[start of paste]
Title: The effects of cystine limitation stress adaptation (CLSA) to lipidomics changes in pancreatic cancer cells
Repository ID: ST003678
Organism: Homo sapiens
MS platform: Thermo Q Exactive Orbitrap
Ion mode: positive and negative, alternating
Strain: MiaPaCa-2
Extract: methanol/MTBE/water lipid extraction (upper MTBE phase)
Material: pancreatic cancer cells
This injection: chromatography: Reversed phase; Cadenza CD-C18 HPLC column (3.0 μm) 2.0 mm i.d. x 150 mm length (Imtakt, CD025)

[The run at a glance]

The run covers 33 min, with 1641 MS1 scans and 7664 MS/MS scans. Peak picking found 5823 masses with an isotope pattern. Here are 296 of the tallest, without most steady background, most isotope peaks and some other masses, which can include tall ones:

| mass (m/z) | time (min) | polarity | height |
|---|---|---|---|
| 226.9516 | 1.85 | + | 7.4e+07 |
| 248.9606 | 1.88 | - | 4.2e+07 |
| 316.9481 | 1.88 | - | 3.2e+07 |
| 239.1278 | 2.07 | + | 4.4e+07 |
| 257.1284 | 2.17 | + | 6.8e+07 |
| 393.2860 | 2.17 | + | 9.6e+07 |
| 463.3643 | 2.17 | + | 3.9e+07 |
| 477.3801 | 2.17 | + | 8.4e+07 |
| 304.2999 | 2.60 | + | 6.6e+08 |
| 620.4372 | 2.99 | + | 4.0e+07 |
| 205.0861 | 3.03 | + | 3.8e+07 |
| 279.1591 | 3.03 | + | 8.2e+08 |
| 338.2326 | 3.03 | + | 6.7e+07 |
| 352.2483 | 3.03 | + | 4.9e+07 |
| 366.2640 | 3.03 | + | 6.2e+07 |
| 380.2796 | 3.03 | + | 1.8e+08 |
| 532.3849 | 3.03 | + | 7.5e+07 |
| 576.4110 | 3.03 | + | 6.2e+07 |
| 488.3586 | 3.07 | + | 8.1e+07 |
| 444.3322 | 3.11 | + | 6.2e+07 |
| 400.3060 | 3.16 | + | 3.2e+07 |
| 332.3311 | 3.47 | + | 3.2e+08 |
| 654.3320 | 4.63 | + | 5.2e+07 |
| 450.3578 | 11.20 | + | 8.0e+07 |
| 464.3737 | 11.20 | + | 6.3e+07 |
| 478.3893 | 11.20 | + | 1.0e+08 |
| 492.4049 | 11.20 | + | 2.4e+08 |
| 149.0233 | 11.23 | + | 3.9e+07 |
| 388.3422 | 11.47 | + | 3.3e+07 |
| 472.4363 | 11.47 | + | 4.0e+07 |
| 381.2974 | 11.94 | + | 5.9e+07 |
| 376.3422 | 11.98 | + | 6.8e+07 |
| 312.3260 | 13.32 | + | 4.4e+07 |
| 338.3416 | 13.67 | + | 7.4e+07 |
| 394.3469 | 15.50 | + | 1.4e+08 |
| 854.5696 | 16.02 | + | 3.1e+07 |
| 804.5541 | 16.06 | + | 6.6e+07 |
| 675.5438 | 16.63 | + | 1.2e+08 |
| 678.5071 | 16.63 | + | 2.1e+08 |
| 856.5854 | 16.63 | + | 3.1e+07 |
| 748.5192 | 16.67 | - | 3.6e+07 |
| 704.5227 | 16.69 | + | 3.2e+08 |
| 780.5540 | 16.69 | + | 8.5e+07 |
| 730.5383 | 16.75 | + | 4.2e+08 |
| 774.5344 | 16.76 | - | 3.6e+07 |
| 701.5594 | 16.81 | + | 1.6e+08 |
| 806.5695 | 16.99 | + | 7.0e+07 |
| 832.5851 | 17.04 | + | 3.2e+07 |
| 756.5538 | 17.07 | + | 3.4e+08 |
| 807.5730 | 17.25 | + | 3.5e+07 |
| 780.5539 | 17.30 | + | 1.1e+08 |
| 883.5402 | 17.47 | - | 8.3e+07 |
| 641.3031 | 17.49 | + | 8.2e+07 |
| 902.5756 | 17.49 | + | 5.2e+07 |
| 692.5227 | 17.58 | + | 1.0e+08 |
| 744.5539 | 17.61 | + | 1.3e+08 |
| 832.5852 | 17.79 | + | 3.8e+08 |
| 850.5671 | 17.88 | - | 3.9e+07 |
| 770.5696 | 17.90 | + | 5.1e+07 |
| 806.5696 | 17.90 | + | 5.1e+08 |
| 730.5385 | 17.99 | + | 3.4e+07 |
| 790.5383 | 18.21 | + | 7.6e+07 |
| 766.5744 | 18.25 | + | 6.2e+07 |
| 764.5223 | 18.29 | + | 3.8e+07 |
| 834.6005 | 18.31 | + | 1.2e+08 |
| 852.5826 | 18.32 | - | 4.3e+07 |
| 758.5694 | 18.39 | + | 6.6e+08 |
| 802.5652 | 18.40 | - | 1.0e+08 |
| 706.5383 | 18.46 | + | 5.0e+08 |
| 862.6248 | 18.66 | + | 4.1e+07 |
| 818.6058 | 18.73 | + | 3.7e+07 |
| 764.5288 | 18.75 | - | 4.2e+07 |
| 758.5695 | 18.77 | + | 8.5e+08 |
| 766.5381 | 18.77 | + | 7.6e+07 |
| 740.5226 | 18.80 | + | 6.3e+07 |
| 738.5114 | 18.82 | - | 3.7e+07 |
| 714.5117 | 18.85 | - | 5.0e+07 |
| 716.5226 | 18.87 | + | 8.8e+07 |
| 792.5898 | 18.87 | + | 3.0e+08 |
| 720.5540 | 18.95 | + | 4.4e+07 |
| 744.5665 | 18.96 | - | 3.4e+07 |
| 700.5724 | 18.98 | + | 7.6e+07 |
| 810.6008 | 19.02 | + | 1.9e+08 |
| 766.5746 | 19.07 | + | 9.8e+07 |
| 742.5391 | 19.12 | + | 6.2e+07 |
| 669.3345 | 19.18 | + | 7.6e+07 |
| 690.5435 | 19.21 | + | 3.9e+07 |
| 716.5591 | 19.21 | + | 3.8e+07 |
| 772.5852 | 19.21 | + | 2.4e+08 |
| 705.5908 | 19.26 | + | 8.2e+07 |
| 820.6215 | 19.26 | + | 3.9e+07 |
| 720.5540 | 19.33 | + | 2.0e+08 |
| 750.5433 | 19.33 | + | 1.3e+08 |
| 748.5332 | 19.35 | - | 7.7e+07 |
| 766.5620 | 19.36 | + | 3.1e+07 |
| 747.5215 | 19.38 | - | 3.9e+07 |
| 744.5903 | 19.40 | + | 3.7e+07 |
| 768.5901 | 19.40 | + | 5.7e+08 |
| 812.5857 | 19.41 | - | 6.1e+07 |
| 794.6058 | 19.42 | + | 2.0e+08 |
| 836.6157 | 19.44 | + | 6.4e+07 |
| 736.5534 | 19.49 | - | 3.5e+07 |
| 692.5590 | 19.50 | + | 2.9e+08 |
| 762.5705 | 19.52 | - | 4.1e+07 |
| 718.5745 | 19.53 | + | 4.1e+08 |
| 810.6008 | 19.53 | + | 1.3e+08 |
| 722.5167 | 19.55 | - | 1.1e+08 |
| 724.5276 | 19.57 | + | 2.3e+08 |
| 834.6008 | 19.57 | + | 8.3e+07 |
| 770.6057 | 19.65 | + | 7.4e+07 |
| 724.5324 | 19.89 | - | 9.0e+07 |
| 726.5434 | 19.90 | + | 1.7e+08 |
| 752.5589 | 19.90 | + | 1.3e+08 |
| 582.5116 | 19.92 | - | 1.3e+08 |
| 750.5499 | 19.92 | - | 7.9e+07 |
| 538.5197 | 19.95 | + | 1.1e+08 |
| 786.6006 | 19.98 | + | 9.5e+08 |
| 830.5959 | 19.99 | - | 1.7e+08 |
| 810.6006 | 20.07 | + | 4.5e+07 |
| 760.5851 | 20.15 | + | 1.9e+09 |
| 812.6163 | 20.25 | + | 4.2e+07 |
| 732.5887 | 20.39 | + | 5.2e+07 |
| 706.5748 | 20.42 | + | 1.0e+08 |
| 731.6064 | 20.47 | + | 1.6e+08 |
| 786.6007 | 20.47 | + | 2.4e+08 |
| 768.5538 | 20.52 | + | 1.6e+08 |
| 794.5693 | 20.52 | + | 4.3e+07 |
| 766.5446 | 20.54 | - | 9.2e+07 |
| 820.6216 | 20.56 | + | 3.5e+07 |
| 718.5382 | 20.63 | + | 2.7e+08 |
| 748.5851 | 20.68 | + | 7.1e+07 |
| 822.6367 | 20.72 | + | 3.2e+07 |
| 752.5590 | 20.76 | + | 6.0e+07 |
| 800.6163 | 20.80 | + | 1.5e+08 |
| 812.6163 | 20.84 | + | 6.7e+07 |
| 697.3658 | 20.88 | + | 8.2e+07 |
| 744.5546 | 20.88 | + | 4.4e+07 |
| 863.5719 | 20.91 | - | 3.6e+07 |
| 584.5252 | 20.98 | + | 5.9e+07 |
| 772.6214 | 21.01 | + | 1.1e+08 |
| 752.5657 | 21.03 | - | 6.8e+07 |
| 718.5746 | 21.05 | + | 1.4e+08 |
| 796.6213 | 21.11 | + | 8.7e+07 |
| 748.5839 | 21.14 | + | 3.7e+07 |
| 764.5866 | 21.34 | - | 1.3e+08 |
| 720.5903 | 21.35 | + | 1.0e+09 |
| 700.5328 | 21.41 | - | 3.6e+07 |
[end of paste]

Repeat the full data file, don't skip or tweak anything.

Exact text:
Title: The effects of cystine limitation stress adaptation (CLSA) to lipidomics changes in pancreatic cancer cells
Repository ID: ST003678
Organism: Homo sapiens
MS platform: Thermo Q Exactive Orbitrap
Ion mode: positive and negative, alternating
Strain: MiaPaCa-2
Extract: methanol/MTBE/water lipid extraction (upper MTBE phase)
Material: pancreatic cancer cells
This injection: chromatography: Reversed phase; Cadenza CD-C18 HPLC column (3.0 μm) 2.0 mm i.d. x 150 mm length (Imtakt, CD025)

[The run at a glance]

The run covers 33 min, with 1641 MS1 scans and 7664 MS/MS scans. Peak picking found 5823 masses with an isotope pattern. Here are 296 of the tallest, without most steady background, most isotope peaks and some other masses, which can include tall ones:

| mass (m/z) | time (min) | polarity | height |
|---|---|---|---|
| 226.9516 | 1.85 | + | 7.4e+07 |
| 248.9606 | 1.88 | - | 4.2e+07 |
| 316.9481 | 1.88 | - | 3.2e+07 |
| 239.1278 | 2.07 | + | 4.4e+07 |
| 257.1284 | 2.17 | + | 6.8e+07 |
| 393.2860 | 2.17 | + | 9.6e+07 |
| 463.3643 | 2.17 | + | 3.9e+07 |
| 477.3801 | 2.17 | + | 8.4e+07 |
| 304.2999 | 2.60 | + | 6.6e+08 |
| 620.4372 | 2.99 | + | 4.0e+07 |
| 205.0861 | 3.03 | + | 3.8e+07 |
| 279.1591 | 3.03 | + | 8.2e+08 |
| 338.2326 | 3.03 | + | 6.7e+07 |
| 352.2483 | 3.03 | + | 4.9e+07 |
| 366.2640 | 3.03 | + | 6.2e+07 |
| 380.2796 | 3.03 | + | 1.8e+08 |
| 532.3849 | 3.03 | + | 7.5e+07 |
| 576.4110 | 3.03 | + | 6.2e+07 |
| 488.3586 | 3.07 | + | 8.1e+07 |
| 444.3322 | 3.11 | + | 6.2e+07 |
| 400.3060 | 3.16 | + | 3.2e+07 |
| 332.3311 | 3.47 | + | 3.2e+08 |
| 654.3320 | 4.63 | + | 5.2e+07 |
| 450.3578 | 11.20 | + | 8.0e+07 |
| 464.3737 | 11.20 | + | 6.3e+07 |
| 478.3893 | 11.20 | + | 1.0e+08 |
| 492.4049 | 11.20 | + | 2.4e+08 |
| 149.0233 | 11.23 | + | 3.9e+07 |
| 388.3422 | 11.47 | + | 3.3e+07 |
| 472.4363 | 11.47 | + | 4.0e+07 |
| 381.2974 | 11.94 | + | 5.9e+07 |
| 376.3422 | 11.98 | + | 6.8e+07 |
| 312.3260 | 13.32 | + | 4.4e+07 |
| 338.3416 | 13.67 | + | 7.4e+07 |
| 394.3469 | 15.50 | + | 1.4e+08 |
| 854.5696 | 16.02 | + | 3.1e+07 |
| 804.5541 | 16.06 | + | 6.6e+07 |
| 675.5438 | 16.63 | + | 1.2e+08 |
| 678.5071 | 16.63 | + | 2.1e+08 |
| 856.5854 | 16.63 | + | 3.1e+07 |
| 748.5192 | 16.67 | - | 3.6e+07 |
| 704.5227 | 16.69 | + | 3.2e+08 |
| 780.5540 | 16.69 | + | 8.5e+07 |
| 730.5383 | 16.75 | + | 4.2e+08 |
| 774.5344 | 16.76 | - | 3.6e+07 |
| 701.5594 | 16.81 | + | 1.6e+08 |
| 806.5695 | 16.99 | + | 7.0e+07 |
| 832.5851 | 17.04 | + | 3.2e+07 |
| 756.5538 | 17.07 | + | 3.4e+08 |
| 807.5730 | 17.25 | + | 3.5e+07 |
| 780.5539 | 17.30 | + | 1.1e+08 |
| 883.5402 | 17.47 | - | 8.3e+07 |
| 641.3031 | 17.49 | + | 8.2e+07 |
| 902.5756 | 17.49 | + | 5.2e+07 |
| 692.5227 | 17.58 | + | 1.0e+08 |
| 744.5539 | 17.61 | + | 1.3e+08 |
| 832.5852 | 17.79 | + | 3.8e+08 |
| 850.5671 | 17.88 | - | 3.9e+07 |
| 770.5696 | 17.90 | + | 5.1e+07 |
| 806.5696 | 17.90 | + | 5.1e+08 |
| 730.5385 | 17.99 | + | 3.4e+07 |
| 790.5383 | 18.21 | + | 7.6e+07 |
| 766.5744 | 18.25 | + | 6.2e+07 |
| 764.5223 | 18.29 | + | 3.8e+07 |
| 834.6005 | 18.31 | + | 1.2e+08 |
| 852.5826 | 18.32 | - | 4.3e+07 |
| 758.5694 | 18.39 | + | 6.6e+08 |
| 802.5652 | 18.40 | - | 1.0e+08 |
| 706.5383 | 18.46 | + | 5.0e+08 |
| 862.6248 | 18.66 | + | 4.1e+07 |
| 818.6058 | 18.73 | + | 3.7e+07 |
| 764.5288 | 18.75 | - | 4.2e+07 |
| 758.5695 | 18.77 | + | 8.5e+08 |
| 766.5381 | 18.77 | + | 7.6e+07 |
| 740.5226 | 18.80 | + | 6.3e+07 |
| 738.5114 | 18.82 | - | 3.7e+07 |
| 714.5117 | 18.85 | - | 5.0e+07 |
| 716.5226 | 18.87 | + | 8.8e+07 |
| 792.5898 | 18.87 | + | 3.0e+08 |
| 720.5540 | 18.95 | + | 4.4e+07 |
| 744.5665 | 18.96 | - | 3.4e+07 |
| 700.5724 | 18.98 | + | 7.6e+07 |
| 810.6008 | 19.02 | + | 1.9e+08 |
| 766.5746 | 19.07 | + | 9.8e+07 |
| 742.5391 | 19.12 | + | 6.2e+07 |
| 669.3345 | 19.18 | + | 7.6e+07 |
| 690.5435 | 19.21 | + | 3.9e+07 |
| 716.5591 | 19.21 | + | 3.8e+07 |
| 772.5852 | 19.21 | + | 2.4e+08 |
| 705.5908 | 19.26 | + | 8.2e+07 |
| 820.6215 | 19.26 | + | 3.9e+07 |
| 720.5540 | 19.33 | + | 2.0e+08 |
| 750.5433 | 19.33 | + | 1.3e+08 |
| 748.5332 | 19.35 | - | 7.7e+07 |
| 766.5620 | 19.36 | + | 3.1e+07 |
| 747.5215 | 19.38 | - | 3.9e+07 |
| 744.5903 | 19.40 | + | 3.7e+07 |
| 768.5901 | 19.40 | + | 5.7e+08 |
| 812.5857 | 19.41 | - | 6.1e+07 |
| 794.6058 | 19.42 | + | 2.0e+08 |
| 836.6157 | 19.44 | + | 6.4e+07 |
| 736.5534 | 19.49 | - | 3.5e+07 |
| 692.5590 | 19.50 | + | 2.9e+08 |
| 762.5705 | 19.52 | - | 4.1e+07 |
| 718.5745 | 19.53 | + | 4.1e+08 |
| 810.6008 | 19.53 | + | 1.3e+08 |
| 722.5167 | 19.55 | - | 1.1e+08 |
| 724.5276 | 19.57 | + | 2.3e+08 |
| 834.6008 | 19.57 | + | 8.3e+07 |
| 770.6057 | 19.65 | + | 7.4e+07 |
| 724.5324 | 19.89 | - | 9.0e+07 |
| 726.5434 | 19.90 | + | 1.7e+08 |
| 752.5589 | 19.90 | + | 1.3e+08 |
| 582.5116 | 19.92 | - | 1.3e+08 |
| 750.5499 | 19.92 | - | 7.9e+07 |
| 538.5197 | 19.95 | + | 1.1e+08 |
| 786.6006 | 19.98 | + | 9.5e+08 |
| 830.5959 | 19.99 | - | 1.7e+08 |
| 810.6006 | 20.07 | + | 4.5e+07 |
| 760.5851 | 20.15 | + | 1.9e+09 |
| 812.6163 | 20.25 | + | 4.2e+07 |
| 732.5887 | 20.39 | + | 5.2e+07 |
| 706.5748 | 20.42 | + | 1.0e+08 |
| 731.6064 | 20.47 | + | 1.6e+08 |
| 786.6007 | 20.47 | + | 2.4e+08 |
| 768.5538 | 20.52 | + | 1.6e+08 |
| 794.5693 | 20.52 | + | 4.3e+07 |
| 766.5446 | 20.54 | - | 9.2e+07 |
| 820.6216 | 20.56 | + | 3.5e+07 |
| 718.5382 | 20.63 | + | 2.7e+08 |
| 748.5851 | 20.68 | + | 7.1e+07 |
| 822.6367 | 20.72 | + | 3.2e+07 |
| 752.5590 | 20.76 | + | 6.0e+07 |
| 800.6163 | 20.80 | + | 1.5e+08 |
| 812.6163 | 20.84 | + | 6.7e+07 |
| 697.3658 | 20.88 | + | 8.2e+07 |
| 744.5546 | 20.88 | + | 4.4e+07 |
| 863.5719 | 20.91 | - | 3.6e+07 |
| 584.5252 | 20.98 | + | 5.9e+07 |
| 772.6214 | 21.01 | + | 1.1e+08 |
| 752.5657 | 21.03 | - | 6.8e+07 |
| 718.5746 | 21.05 | + | 1.4e+08 |
| 796.6213 | 21.11 | + | 8.7e+07 |
| 748.5839 | 21.14 | + | 3.7e+07 |
| 764.5866 | 21.34 | - | 1.3e+08 |
| 720.5903 | 21.35 | + | 1.0e+09 |
| 700.5328 | 21.41 | - | 3.6e+07 |